EXHIBITS

  • Wrecked! The Story of a Revolutionary War Shipwreck
  • At Home with the Harns: A Look Inside the Home of a Keeper Family
  • Legends of the Light: Stories from the Lighthouse’s Past
  • US Coast Guard Barracks from WWII with artwork depicting the US Coast Guard
  • Maritime Education Center ship models and Spanish Watchtower replica
This photo shows the WRECKED! exhibit in the basement of the Keepers’ House where shipwreck artifacts are on view from a 1782 British loyalist shipwreck found in St. Augustine.

OTHER THINGS TO DO

  • Self-Guided St. Augustine Light Station Tour
  • View from the Top video (for those who don’t climb and those under 44 inches)
  • Behind the Scenes tour: on the hour from 11:00 AM to 3:00 PM
  • Keepers’ House
  • Heritage Boatworks: Building on Florida’s Maritime Heritage
  • Northeast Florida Shrimping: Foundation of a Global Enterprise
  • Maritime Hammock Nature Trails & Scavenger Hunt
  • Archaeology Conservation Lab & viewing window 
  • Shipyard Playground
  • Hands-on children’s activities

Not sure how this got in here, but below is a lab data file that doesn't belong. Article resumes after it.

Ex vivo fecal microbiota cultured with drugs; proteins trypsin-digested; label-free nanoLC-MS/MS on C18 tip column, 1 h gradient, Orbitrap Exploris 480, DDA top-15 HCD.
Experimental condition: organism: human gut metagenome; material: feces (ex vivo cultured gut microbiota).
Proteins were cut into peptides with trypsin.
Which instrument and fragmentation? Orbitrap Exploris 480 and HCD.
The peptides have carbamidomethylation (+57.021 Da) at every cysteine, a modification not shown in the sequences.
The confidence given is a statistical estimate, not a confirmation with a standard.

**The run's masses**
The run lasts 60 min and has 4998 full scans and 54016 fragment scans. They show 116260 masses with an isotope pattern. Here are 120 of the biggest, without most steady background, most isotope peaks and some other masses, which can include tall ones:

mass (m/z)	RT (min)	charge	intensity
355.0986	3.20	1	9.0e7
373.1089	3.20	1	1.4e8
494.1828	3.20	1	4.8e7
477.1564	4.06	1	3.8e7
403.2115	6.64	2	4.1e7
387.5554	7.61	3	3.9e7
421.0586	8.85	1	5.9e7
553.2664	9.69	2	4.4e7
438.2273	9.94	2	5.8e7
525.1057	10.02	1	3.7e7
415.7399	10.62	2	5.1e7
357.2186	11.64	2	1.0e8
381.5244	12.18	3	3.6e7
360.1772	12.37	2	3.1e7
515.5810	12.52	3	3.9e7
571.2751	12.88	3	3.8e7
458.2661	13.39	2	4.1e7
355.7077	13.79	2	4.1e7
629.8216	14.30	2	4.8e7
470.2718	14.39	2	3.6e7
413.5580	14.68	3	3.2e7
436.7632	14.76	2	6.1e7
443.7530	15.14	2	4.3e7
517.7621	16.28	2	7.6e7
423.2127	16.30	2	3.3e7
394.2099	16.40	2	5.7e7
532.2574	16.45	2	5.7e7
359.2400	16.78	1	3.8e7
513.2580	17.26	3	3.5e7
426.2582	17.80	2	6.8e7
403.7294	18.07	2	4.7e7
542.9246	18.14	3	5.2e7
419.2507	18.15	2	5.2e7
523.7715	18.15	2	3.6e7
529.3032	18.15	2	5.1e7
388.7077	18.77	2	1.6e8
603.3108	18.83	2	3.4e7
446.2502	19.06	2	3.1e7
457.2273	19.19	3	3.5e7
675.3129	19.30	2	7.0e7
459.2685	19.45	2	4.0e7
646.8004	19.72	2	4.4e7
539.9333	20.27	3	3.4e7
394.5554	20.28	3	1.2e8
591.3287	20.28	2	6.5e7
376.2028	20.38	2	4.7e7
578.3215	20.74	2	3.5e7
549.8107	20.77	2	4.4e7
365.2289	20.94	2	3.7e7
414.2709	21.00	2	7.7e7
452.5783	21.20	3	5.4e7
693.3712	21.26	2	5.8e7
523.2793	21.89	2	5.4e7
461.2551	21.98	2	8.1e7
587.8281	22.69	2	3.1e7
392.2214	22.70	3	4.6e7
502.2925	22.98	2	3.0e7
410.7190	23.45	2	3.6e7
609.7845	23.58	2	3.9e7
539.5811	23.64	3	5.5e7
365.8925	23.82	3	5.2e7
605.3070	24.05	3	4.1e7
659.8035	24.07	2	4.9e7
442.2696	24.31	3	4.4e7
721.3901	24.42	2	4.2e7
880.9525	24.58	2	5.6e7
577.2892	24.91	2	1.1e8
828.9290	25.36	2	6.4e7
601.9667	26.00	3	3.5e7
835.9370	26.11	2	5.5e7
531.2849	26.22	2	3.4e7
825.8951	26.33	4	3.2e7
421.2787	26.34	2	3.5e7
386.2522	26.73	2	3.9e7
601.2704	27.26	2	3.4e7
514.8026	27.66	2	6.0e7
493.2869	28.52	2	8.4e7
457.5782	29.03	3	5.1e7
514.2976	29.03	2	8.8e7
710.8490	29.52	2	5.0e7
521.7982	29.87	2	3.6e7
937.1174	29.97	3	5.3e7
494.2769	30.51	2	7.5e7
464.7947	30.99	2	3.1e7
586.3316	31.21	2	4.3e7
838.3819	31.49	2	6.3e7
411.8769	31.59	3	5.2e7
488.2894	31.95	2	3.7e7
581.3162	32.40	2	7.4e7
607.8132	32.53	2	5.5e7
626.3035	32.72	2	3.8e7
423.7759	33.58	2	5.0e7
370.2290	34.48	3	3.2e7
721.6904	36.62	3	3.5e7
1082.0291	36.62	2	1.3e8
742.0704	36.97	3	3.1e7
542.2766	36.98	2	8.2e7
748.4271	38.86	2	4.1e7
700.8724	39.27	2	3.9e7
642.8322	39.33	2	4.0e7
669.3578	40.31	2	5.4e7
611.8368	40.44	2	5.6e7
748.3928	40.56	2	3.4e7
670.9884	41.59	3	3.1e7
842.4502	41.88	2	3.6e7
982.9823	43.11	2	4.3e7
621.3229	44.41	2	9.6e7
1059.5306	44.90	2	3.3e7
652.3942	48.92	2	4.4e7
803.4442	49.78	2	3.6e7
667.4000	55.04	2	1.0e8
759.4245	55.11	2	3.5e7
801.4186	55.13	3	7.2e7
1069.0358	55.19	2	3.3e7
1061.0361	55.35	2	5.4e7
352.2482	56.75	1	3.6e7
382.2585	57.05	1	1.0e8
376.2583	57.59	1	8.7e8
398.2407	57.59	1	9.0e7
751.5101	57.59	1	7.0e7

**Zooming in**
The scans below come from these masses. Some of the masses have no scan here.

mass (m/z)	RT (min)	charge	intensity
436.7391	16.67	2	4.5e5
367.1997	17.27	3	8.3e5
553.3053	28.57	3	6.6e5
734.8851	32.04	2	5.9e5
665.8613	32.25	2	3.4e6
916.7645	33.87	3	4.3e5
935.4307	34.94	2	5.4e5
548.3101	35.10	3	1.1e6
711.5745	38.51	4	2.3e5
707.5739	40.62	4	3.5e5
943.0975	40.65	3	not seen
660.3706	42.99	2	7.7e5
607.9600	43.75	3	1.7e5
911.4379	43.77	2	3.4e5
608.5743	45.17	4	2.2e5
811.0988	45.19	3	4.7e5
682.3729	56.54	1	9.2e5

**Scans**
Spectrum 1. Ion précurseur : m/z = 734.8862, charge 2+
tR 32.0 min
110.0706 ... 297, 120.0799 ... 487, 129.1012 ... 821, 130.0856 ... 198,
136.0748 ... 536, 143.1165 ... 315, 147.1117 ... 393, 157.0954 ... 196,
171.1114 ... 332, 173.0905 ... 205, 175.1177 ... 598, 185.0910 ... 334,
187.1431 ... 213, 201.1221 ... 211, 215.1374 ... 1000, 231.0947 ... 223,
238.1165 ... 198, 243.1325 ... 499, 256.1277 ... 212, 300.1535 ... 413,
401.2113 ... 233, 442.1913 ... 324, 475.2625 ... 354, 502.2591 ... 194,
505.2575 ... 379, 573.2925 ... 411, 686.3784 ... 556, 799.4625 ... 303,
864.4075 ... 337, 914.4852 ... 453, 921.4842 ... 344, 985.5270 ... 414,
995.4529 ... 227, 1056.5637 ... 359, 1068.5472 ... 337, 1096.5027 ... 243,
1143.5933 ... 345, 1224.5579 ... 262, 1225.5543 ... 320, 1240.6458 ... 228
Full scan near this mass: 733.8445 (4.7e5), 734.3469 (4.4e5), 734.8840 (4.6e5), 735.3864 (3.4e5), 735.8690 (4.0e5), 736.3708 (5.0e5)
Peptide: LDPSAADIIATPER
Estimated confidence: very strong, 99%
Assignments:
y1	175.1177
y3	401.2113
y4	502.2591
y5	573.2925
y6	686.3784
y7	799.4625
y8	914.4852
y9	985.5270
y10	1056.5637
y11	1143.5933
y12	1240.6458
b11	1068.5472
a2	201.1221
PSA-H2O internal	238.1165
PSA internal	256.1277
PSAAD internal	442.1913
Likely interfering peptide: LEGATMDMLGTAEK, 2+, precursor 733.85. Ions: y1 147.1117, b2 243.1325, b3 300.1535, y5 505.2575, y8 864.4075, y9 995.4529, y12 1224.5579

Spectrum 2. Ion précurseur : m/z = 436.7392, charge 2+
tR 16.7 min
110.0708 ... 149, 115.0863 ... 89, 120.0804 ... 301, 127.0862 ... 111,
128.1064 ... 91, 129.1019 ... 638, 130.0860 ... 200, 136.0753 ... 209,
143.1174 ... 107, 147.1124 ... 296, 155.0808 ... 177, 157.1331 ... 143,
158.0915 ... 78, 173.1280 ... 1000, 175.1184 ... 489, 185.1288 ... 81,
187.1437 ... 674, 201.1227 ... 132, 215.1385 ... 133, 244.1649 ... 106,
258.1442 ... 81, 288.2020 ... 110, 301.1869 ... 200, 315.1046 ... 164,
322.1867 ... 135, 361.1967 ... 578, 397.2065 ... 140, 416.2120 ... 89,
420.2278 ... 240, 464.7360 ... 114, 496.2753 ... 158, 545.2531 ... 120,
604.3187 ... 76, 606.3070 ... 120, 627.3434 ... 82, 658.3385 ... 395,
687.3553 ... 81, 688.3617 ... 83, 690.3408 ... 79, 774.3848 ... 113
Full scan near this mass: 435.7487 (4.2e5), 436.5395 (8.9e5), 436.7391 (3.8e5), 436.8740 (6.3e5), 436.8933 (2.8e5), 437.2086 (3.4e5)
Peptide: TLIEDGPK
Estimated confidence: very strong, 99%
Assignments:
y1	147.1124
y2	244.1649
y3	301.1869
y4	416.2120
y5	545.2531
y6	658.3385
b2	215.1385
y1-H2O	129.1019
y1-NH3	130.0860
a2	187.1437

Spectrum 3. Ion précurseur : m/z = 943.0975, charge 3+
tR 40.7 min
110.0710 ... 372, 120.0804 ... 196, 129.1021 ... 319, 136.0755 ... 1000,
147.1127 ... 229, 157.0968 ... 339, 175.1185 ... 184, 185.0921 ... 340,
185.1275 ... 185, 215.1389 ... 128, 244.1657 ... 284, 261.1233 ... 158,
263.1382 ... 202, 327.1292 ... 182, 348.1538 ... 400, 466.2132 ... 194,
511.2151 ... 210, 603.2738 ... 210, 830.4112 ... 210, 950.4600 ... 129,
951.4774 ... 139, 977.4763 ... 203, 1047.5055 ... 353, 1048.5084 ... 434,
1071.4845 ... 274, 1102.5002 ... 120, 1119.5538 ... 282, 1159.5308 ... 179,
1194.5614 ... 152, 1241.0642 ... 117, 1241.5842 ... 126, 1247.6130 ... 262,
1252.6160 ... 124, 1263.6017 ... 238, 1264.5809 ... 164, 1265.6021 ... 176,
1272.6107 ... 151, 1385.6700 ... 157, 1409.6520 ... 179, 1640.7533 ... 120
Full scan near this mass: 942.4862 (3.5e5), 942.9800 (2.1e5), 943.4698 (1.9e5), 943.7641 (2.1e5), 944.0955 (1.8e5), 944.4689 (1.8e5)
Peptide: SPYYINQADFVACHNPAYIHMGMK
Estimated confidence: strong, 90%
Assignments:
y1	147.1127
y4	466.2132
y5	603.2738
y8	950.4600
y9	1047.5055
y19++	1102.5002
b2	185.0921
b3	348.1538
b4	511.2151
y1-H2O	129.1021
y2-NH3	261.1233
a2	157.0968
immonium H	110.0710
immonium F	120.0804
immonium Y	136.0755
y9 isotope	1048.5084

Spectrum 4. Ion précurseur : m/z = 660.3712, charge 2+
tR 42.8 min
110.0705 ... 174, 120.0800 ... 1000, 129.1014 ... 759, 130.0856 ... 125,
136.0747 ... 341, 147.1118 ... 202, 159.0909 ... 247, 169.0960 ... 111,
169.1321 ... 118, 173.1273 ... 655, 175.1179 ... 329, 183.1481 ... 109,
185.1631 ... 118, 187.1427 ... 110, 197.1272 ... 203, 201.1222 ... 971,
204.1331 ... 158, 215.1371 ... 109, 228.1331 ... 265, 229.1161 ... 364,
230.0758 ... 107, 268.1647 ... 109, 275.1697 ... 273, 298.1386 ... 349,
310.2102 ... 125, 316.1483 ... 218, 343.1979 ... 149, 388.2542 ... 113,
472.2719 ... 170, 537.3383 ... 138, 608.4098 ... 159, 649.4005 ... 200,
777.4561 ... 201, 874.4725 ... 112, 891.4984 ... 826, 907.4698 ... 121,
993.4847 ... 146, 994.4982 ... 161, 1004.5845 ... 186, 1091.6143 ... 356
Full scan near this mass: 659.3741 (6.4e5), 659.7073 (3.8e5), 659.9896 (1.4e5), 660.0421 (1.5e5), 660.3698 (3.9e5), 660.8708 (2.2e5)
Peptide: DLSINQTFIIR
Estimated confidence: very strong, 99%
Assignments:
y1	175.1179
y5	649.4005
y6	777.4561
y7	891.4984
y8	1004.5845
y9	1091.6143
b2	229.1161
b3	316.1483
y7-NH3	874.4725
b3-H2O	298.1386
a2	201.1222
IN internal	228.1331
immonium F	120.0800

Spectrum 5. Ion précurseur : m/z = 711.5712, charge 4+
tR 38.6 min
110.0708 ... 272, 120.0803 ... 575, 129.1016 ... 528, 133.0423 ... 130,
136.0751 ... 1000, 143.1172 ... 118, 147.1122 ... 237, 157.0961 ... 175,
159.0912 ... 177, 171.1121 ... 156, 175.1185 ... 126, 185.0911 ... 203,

• Gift shop with Lighthouse & Maritime items

For more details about the St. Augustine Lighthouse & Maritime Museum, visit staugustinelighthouse.org or call 904-829-0745. Stay updated on social media at facebook.com/staugustinelighthouse, Instagram.com/stauglighthouse, and twitter.com/firstlighthouse

Interactive tablets help visitors learn about shipwrecks in the Keepers’ House.

ABOUT THE ST. AUGUSTINE LIGHTHOUSE & MARITIME MUSEUM:

A pivotal navigation tool and unique landmark of St. Augustine for over 140 years, the St. Augustine Light Station is host to centuries of history in the Nation’s Oldest Port®. Through interactive exhibits, guided tours and maritime research, the 501(c)(3) nonprofit St. Augustine Lighthouse & Maritime Museum is on a mission to discover, preserve, present and keep alive the stories of the Nation’s Oldest Port® as symbolized by our working lighthouse. We are the parent organization to the Lighthouse Archaeological Maritime Program (LAMP) and an affiliate of the Smithsonian Institution. (StAugustineLighthouse.org)